Singing its praises 

;9 p.m. Wednesday

Here's something you don't see every day on network TV – a drama that's actually fun. Glee, which revolves around an Ohio high-school teacher's efforts to turn a mediocre glee club into a championship team, is wickedly funny, remarkably energetic and beautifully acted and choreographed.

Ryan Murphy (Popular, Nip/Tuck), who has spent a lot of his career trying to rewrite high-schoolish relationships, this time has invented a world where the glee club and cheerleading vie for the center of the universe, while the football team can't win a game – until the glee club intervenes, anyway.

This world may be topsy-turvy, but that's easily forgiven when you have characters like these: a vicious cheerleading coach (played by scene-stealing Jane Lynch); a crusading teacher and glee-club coach (Matthew Morrison) determined to do things his way; his overly materialistic wife (Jessalyn Gilsig); the germaphobe guidance counselor who not-so-secretly loves him (Jayma Mays); and a wonderful group of actors playing the students.

In the first three episodes, the show sets up the battle lines, romances, jealousies and everything else that goes into high-school life. The camera practically winks at viewers, daring us to remember high school as a kind of funhouse that shapes us and, hopefully, doesn't break us. And a good laugh is never more than a few minutes away, whether it's the outrageously gay student trying out for the football team or Lynch describing a glee club routine as the most sickening display she's ever seen – "including an elementary-school production of Hair."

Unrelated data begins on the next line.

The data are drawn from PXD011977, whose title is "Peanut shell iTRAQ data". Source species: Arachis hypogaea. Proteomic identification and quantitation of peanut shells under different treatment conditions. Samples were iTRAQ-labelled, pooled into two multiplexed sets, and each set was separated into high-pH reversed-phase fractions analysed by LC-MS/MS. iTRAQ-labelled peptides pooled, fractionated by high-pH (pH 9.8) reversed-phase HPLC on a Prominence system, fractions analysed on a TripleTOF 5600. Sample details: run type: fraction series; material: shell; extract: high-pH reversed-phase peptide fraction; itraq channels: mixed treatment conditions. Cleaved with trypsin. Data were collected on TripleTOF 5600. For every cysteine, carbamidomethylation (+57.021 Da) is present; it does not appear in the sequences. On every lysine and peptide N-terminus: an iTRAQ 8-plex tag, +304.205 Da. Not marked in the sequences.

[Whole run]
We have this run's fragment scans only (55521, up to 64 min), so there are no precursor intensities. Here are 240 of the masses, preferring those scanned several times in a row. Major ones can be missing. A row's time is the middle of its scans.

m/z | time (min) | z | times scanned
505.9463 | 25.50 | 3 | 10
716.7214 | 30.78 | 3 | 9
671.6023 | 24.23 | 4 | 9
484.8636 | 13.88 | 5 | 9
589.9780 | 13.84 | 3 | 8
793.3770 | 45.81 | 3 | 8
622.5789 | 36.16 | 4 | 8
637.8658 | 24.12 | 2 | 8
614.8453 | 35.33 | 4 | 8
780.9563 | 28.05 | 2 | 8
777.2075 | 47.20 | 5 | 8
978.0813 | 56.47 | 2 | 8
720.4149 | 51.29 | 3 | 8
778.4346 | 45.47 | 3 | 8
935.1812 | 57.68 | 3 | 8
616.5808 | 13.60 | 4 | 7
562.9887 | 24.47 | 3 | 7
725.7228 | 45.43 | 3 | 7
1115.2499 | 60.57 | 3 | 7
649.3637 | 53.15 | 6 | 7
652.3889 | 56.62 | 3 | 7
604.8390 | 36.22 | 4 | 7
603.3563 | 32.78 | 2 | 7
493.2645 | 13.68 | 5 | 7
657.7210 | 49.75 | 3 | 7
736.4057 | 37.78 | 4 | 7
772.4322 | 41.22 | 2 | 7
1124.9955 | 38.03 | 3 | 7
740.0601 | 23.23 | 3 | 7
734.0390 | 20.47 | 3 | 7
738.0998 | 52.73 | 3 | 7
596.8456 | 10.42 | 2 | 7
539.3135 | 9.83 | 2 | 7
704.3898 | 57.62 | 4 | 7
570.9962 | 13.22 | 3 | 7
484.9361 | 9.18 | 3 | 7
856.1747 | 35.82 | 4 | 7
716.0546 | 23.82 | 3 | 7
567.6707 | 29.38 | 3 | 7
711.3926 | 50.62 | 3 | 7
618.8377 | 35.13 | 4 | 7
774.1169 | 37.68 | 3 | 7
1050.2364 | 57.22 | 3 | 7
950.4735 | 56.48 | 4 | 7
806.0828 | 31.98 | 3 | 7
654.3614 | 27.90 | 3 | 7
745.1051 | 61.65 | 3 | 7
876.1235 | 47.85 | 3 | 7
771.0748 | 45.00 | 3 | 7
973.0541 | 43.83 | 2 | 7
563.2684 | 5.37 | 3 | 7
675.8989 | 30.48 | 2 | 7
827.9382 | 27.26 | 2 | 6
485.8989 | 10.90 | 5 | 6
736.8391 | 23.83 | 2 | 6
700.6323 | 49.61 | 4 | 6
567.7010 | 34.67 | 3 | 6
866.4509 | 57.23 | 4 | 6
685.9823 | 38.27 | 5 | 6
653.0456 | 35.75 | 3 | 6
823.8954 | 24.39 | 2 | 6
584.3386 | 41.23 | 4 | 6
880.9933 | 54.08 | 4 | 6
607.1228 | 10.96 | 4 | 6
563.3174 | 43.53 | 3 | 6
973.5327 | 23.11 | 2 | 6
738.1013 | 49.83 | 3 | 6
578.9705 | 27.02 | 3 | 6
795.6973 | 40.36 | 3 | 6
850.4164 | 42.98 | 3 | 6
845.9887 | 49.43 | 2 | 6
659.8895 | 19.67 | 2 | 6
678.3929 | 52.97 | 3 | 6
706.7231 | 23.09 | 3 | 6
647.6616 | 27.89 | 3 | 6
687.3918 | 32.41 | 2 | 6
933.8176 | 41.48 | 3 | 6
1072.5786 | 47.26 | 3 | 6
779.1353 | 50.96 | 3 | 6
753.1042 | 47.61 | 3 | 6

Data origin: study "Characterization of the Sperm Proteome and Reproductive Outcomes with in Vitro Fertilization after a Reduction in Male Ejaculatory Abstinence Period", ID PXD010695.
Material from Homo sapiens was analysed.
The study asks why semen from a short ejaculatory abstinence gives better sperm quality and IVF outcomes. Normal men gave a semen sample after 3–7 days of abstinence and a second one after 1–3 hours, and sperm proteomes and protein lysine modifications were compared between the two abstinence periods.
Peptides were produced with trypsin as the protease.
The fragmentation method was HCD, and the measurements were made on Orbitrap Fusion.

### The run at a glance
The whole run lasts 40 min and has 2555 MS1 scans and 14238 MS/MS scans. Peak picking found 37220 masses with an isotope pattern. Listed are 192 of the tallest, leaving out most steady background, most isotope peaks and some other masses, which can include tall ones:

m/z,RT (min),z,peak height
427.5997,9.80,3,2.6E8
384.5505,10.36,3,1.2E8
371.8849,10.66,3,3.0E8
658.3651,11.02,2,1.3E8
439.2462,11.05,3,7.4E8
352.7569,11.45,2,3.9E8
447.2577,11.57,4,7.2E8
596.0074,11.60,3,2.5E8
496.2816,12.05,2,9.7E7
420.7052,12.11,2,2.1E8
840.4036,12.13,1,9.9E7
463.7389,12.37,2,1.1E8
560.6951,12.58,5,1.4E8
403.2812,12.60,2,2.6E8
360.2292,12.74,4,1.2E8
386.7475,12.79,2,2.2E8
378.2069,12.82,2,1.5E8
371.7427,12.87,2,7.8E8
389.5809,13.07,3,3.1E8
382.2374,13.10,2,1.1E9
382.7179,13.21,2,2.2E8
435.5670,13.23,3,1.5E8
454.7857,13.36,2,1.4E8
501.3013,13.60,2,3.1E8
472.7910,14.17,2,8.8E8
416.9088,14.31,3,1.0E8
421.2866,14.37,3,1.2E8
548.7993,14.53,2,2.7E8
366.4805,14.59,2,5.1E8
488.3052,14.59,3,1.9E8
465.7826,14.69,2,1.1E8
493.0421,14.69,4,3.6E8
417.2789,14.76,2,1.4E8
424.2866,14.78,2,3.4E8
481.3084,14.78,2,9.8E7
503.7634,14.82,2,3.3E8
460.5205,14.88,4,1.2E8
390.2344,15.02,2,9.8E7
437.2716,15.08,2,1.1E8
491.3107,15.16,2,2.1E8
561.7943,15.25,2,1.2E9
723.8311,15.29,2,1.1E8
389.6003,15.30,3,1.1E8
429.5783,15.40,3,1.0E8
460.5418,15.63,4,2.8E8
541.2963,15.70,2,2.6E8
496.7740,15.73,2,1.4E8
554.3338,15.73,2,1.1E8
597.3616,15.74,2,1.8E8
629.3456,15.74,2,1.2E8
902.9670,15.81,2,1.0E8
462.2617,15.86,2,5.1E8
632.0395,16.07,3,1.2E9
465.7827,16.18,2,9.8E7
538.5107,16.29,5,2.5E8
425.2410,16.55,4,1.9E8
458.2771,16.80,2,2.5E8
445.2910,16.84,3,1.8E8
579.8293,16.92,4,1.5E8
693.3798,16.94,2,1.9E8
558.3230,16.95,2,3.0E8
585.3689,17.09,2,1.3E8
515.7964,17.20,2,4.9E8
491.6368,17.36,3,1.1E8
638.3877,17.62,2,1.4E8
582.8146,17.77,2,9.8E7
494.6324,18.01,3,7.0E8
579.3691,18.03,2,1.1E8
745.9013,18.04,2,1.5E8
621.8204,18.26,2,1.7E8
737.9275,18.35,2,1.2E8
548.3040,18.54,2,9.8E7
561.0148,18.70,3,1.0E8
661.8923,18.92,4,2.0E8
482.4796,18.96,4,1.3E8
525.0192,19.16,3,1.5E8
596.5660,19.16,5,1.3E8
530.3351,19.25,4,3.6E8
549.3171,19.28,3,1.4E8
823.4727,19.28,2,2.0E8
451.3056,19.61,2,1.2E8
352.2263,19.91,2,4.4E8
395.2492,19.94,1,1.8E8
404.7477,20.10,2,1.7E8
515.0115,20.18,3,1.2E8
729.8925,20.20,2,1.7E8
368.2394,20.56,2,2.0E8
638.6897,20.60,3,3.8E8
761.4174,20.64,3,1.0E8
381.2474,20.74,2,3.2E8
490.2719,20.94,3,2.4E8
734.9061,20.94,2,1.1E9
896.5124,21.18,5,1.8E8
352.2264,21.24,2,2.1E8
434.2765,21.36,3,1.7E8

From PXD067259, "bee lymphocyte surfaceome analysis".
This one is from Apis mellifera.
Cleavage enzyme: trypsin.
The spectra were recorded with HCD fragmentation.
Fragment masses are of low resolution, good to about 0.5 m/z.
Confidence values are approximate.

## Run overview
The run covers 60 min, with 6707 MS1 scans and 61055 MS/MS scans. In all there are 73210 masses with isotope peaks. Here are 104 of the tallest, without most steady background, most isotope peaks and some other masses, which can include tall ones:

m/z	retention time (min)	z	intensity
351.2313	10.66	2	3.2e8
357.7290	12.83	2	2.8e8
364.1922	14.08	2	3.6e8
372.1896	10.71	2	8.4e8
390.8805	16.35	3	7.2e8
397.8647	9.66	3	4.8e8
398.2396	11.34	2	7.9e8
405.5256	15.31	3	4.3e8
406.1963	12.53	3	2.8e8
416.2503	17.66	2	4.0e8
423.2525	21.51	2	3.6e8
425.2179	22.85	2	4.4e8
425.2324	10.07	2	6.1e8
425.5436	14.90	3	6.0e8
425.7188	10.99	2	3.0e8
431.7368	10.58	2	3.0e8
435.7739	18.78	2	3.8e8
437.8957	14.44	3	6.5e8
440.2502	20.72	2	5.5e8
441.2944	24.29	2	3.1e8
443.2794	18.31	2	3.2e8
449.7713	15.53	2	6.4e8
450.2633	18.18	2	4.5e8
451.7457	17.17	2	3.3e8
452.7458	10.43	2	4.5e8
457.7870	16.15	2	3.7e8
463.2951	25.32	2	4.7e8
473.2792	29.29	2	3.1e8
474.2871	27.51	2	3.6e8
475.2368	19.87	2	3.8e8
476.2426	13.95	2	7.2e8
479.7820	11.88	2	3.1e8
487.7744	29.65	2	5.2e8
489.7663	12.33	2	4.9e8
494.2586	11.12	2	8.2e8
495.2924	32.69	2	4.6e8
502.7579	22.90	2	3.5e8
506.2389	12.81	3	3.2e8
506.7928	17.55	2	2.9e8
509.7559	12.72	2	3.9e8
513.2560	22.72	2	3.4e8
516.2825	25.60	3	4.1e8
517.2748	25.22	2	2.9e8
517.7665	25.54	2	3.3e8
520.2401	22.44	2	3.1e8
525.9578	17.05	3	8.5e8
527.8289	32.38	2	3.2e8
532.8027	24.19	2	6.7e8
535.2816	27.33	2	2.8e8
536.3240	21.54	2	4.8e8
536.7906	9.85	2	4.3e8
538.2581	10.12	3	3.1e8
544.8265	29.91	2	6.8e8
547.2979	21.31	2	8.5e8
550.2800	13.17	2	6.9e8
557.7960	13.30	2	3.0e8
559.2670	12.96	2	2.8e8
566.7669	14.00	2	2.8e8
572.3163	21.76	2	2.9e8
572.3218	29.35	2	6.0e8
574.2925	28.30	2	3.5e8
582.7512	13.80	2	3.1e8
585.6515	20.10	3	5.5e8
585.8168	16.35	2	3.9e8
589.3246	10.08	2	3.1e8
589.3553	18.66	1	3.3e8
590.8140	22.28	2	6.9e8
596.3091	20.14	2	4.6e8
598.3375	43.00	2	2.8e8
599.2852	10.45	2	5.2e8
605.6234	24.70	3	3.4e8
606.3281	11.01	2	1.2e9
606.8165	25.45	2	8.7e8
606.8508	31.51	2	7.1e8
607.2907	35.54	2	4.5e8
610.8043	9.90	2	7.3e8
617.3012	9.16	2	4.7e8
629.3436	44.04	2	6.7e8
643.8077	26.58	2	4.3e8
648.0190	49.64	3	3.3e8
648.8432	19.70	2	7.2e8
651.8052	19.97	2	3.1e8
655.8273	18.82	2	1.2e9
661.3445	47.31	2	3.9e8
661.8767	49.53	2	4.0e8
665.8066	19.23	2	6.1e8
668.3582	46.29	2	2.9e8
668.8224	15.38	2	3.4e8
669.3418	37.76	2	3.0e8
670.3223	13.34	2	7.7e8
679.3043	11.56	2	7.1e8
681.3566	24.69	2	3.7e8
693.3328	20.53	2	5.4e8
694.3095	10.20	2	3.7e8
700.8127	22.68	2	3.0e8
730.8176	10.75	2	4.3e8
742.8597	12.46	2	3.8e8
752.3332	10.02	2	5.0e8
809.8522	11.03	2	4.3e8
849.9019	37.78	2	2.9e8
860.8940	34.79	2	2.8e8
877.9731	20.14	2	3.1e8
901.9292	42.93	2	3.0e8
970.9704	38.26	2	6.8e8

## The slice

Glee premiered in the spring with the pilot episode, which was rerun last week (and still available for viewing at Perhaps you saw that pilot and worried, as I did, that the show would be filled with Journey music and similar dreck. Happily, in the Sept. 9 episode, Salt-n-Pepa's "Push It" and Kanye West's "Gold Digger" were given first-class arrangements, and Beyoncé's "Single Ladies" is the centerpiece of the following week's show. You don't have to like any of these songs to get a great laugh at how they're handled on Glee.

Murphy's shows have a history of starting strong and then becoming over-the-top ridiculous. We'll see whether he can contain that tendency for Glee. But right now, if this isn't the best new show of this season, it's close.


More by Marc D. Allan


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